Global Gathering 2006 - Long Marston Airfield, Friday

Having always been a fan of dance music but never really having experienced the world of live dance music, I wasn't really sure what to expect upon arriving at this year's Global Gathering. This was only the event's second year as a two-day celebration of dance culture and I approached it with hopeful enthusiasm and an open mind. Thankfully, I wasn't disappointed in the slightest. In fact, upon returning home, my ever-growing list of 'next CD purchases' is being rebuilt from the ground up - bye-bye guitar bands, hello superstar DJs.

After arriving and pitching our tent (and sinking the obligatory first - or, alternatively, first three - pints), my friend and I headed toward the arena which opened at five on the Friday afternoon. Once we'd found our bearings and mingled a little amongst some of the outlandishly-dressed revellers, we made our way to the Air tent where the party was already well and truly started. Hailing from Somerset, DJ Will Saul provided an hour-long set of up-tempo and atmospheric break beats that acted as the perfect transition into what would be a night of fantastic music. So impressed was I that we decided to linger in the Air tent, the next act up being Krafty Kuts. Decidedly funky, his set maintained the energy brought to the table by Saul. He even threw in a mix of Daft Punk's Around the World, a salute to the night's headliners that raised anticipation levels even higher.

Despite his respectable efforts in keeping the crowd going, the presence of Krafty Kuts was not enough to dissuade me from leaving early to hit the Strongbow Cider House where one of the weekend's most intriguing acts were due to play. The Presets are an electronic duo originating from Australia, and their brand of indie disco is what you would get if The Killers were a little less prissy and a little more hardcore. The closest thing to a small-scale 'gig' all weekend, their performance was as high-maintenance as many of the bigger artists on the lineup and one of the most impressive considering they didn't fill even half of the tent's dancefloor. However, everyone in attendance seemed to be having a blast, especially during an astounding and extended rendition of belting single Down Down Down. I would advise anyone going to August's V Festival to ensure they see these guys - they could very well be huge!

Having danced for a good couple of hours, it was time for a break from the madness come half past eight. The decision was made to mill about and soak up the general festival atmosphere for a while, questionably-priced hot dogs and lengthy sit-downs in the grass included. Soon enough though, vomit-inducing waltzers and further cans of cider were back in the picture.

Once stamina levels had been restored, it was on to the evening's big decision-making moment. Unfortunately, I had to give Groove Armada a miss, although the snatch of Madder I heard whilst journeying toward my final destination was enough to make me question my choice. I opted instead to find a decent spot in Electric where Erol Alkan was in the midst of getting the rammed tent all warmed up for the headliners. His kaleidoscopic set incorporated snatches of both Kelis' and Scissor Sisters' new singles, amongst other eclectic tunes, against a backdrop of psychedelic beats. At this point, glowsticks were out in full force. However, no matter how impressive, the night and perhaps the whole festival belonged to one act and one act only...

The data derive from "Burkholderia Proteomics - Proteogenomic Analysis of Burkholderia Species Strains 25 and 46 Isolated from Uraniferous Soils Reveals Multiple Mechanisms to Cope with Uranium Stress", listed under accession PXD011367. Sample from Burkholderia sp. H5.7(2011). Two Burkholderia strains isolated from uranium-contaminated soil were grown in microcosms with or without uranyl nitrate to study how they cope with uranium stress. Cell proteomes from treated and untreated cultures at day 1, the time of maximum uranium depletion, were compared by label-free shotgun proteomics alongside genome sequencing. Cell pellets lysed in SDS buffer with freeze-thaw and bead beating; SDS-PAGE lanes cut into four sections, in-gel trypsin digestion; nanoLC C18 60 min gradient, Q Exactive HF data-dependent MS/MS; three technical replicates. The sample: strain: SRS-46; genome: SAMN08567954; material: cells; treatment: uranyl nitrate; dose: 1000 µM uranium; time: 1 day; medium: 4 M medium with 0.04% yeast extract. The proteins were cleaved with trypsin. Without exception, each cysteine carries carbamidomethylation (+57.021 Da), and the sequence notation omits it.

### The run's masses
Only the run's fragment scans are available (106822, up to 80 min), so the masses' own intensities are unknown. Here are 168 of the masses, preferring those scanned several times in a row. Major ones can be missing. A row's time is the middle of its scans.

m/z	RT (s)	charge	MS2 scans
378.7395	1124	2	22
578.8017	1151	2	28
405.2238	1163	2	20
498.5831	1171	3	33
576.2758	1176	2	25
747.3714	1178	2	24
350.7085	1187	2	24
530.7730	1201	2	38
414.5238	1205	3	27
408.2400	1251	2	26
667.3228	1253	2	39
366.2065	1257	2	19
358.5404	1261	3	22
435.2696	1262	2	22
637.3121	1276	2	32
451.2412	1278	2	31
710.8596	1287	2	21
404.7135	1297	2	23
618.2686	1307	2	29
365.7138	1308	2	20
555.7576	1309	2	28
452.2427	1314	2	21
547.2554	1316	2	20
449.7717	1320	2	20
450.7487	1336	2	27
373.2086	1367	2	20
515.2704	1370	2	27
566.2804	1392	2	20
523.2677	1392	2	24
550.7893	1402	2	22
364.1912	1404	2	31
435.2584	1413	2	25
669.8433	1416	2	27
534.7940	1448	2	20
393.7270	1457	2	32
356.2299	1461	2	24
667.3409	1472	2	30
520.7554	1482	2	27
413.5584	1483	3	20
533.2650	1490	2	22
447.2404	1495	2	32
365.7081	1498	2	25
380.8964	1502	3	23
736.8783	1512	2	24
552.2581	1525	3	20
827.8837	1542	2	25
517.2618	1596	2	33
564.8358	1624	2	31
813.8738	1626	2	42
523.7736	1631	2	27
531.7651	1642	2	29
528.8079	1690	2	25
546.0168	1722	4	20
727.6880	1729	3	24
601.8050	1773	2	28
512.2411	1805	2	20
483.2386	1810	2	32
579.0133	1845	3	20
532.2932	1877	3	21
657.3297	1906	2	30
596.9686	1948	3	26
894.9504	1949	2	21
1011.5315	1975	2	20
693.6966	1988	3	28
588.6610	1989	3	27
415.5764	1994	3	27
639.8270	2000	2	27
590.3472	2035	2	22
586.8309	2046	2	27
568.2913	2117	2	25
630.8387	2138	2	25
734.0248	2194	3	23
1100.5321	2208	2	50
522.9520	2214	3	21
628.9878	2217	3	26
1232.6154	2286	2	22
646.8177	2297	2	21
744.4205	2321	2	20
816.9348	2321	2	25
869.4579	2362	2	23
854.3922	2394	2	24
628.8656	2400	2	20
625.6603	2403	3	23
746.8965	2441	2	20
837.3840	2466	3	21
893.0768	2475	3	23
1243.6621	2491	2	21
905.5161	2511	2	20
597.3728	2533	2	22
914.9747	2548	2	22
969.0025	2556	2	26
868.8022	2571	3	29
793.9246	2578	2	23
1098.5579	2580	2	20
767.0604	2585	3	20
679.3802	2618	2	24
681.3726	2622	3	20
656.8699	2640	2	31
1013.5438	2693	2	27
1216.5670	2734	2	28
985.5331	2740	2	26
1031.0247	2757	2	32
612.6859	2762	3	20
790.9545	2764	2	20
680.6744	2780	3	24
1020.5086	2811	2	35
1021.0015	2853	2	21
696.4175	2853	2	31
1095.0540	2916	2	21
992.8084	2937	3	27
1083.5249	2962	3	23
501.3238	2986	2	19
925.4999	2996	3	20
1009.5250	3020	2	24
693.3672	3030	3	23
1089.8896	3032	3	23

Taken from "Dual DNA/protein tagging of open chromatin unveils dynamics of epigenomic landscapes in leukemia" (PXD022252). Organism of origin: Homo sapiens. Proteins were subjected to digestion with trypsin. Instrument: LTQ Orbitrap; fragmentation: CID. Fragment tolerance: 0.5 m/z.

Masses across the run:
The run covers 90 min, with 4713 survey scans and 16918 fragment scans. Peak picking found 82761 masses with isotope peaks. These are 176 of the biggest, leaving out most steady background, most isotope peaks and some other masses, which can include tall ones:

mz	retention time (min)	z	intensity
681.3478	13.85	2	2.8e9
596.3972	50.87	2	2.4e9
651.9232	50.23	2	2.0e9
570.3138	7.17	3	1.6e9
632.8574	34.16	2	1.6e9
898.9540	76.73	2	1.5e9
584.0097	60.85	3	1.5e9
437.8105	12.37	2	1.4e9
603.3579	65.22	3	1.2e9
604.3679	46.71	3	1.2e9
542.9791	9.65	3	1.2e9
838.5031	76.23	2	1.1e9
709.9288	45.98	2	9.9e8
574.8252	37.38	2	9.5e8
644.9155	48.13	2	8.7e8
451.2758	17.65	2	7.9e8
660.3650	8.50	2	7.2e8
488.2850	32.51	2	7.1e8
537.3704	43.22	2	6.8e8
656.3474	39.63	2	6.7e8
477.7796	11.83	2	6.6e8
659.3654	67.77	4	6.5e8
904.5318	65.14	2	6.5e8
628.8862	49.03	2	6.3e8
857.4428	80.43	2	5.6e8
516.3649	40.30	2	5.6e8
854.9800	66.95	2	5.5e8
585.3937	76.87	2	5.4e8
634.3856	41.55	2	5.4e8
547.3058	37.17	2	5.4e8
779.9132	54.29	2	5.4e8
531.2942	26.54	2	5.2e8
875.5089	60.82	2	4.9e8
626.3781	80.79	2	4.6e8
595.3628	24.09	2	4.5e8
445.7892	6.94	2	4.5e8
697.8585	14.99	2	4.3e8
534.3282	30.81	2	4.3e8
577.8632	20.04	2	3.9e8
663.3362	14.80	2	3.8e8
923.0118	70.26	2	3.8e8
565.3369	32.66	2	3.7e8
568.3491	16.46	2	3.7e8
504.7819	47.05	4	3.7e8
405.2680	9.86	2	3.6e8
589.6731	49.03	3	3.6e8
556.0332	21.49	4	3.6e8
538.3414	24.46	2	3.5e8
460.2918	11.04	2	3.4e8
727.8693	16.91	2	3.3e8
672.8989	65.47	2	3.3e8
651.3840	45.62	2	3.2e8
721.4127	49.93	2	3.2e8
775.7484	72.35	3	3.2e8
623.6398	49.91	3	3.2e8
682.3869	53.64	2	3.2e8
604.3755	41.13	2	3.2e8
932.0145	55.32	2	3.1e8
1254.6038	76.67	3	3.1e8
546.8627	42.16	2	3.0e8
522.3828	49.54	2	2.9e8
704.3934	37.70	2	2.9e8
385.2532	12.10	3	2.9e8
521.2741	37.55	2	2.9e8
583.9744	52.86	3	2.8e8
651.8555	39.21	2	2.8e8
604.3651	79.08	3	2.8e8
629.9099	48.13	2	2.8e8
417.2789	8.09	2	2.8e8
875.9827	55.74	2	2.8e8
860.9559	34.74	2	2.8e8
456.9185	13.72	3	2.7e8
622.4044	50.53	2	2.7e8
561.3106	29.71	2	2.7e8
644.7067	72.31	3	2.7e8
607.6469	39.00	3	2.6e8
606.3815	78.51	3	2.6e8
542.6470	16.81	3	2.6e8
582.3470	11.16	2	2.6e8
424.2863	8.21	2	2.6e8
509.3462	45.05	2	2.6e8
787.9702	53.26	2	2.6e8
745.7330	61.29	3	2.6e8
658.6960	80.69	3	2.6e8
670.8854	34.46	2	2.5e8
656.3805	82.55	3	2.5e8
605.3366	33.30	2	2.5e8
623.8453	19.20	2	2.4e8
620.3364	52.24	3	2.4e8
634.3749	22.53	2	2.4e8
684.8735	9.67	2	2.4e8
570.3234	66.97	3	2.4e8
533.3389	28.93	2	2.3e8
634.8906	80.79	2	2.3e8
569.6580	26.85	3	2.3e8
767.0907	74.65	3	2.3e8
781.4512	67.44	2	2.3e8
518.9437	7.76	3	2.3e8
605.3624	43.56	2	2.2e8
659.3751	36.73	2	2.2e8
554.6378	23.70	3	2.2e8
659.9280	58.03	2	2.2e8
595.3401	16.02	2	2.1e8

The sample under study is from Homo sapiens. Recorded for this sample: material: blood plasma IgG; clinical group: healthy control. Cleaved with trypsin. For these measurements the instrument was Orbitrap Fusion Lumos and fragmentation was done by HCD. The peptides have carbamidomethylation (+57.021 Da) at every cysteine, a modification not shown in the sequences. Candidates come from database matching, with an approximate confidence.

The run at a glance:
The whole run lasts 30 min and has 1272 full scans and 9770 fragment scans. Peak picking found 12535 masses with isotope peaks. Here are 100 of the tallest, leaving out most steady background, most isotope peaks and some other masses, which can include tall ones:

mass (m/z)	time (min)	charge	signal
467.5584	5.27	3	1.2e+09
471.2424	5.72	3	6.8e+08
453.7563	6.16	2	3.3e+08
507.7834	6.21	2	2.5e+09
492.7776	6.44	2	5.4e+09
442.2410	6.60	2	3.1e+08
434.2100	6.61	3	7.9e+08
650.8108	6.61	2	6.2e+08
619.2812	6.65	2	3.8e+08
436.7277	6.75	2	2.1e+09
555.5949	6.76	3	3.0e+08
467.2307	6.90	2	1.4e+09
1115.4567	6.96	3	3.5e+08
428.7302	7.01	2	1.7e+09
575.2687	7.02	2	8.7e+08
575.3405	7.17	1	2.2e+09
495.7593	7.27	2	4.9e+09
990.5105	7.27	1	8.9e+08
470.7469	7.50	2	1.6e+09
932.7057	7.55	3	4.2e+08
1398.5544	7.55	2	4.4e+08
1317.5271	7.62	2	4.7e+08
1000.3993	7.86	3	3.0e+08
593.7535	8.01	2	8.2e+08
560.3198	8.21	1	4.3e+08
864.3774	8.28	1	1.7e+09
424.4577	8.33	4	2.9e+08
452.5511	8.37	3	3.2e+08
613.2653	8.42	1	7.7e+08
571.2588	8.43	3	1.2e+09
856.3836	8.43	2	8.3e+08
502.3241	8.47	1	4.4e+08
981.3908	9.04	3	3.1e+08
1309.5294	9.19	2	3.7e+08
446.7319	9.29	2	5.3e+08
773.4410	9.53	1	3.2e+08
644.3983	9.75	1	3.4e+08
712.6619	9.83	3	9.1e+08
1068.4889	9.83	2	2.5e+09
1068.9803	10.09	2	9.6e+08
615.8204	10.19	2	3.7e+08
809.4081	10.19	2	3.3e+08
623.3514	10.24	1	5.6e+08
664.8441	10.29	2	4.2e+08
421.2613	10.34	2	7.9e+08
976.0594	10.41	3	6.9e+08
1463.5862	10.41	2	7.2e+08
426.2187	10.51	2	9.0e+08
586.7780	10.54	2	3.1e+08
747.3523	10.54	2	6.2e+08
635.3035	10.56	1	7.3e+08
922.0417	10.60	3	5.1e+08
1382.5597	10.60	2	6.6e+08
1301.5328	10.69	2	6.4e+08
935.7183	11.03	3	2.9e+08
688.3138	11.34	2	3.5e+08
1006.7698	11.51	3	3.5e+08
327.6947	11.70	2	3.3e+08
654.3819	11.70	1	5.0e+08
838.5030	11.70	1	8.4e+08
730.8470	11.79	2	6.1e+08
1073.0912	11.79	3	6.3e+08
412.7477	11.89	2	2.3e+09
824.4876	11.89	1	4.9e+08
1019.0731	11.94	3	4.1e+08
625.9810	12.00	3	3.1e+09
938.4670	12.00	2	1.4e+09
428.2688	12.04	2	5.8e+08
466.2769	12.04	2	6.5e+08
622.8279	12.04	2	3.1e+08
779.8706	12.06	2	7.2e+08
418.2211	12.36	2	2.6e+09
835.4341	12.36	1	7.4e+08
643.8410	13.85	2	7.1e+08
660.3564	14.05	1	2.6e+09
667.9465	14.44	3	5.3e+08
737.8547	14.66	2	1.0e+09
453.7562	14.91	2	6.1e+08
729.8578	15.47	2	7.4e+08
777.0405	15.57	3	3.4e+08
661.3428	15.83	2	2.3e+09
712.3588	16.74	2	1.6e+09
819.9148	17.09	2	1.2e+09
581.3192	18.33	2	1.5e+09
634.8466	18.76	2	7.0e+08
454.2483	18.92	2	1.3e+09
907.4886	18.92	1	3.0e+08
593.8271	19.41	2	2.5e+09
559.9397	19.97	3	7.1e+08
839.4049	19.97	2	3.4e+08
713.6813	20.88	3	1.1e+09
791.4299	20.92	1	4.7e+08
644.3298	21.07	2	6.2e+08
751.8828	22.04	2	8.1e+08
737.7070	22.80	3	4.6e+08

Daft Punk, making their only UK appearance this year, blew away all expectations - and, believe me, these were high enough already - to become my favourite outfit of the first night. Donned in full robot gear, the duo began their set with an unsettling intro consisting of the word 'Robot' being repeated over squealchy bleeps and almost industrial sounds, a piece that eventually segued into a blinding Robot Rock. From this point on, they did not let up. Situated in the centre of a huge and ominous triangle on the stage, surrounded by visually stunning light effects that made it obvious to everyone witnessing the show that it must have cost a fortune, the Punks delivered highlights galore. My favourite cuts were the songs from Discovery but such was their experimentation that these were mashed with other great moments from their back catalogue. There were only two real disappointments for me - firstly, only a snatch of the excellent Crescendolls was incorporated into the show and, secondly, there was a complete lack of perhaps their most mainstream hit Digital Love. However, the likes of Da Funk and a crowd-pleasing One More Time more than made up for these slight oversights. It happens that I was so enveloped in their set that I'm not entirely sure how long they were onstage but, come around one in the morning, things were wrapped up with a storming Human After All. Easily one of the best live acts I have seen, I would describe their show as a true experience, something both auditory and aesthetic but also truly sensory in other more untouchable ways. Hopefully, they won't wait another ten years before returning to our quaint British shores.

Once the rocking robots had left this newbie raver astounded in their wake, it was time for a return trip to the campsite and a good night's kip before the fun started all over again the following day. Inevitably, though, the sonic celebration was still in full swing even once the arena's gates had closed, funfairs and boom boxes still blaring out some fat choonage. One hour's worth of sleep - now that's got to be a banging festival! Roll on day two...

Last updated: 19/04/2018 04:49:41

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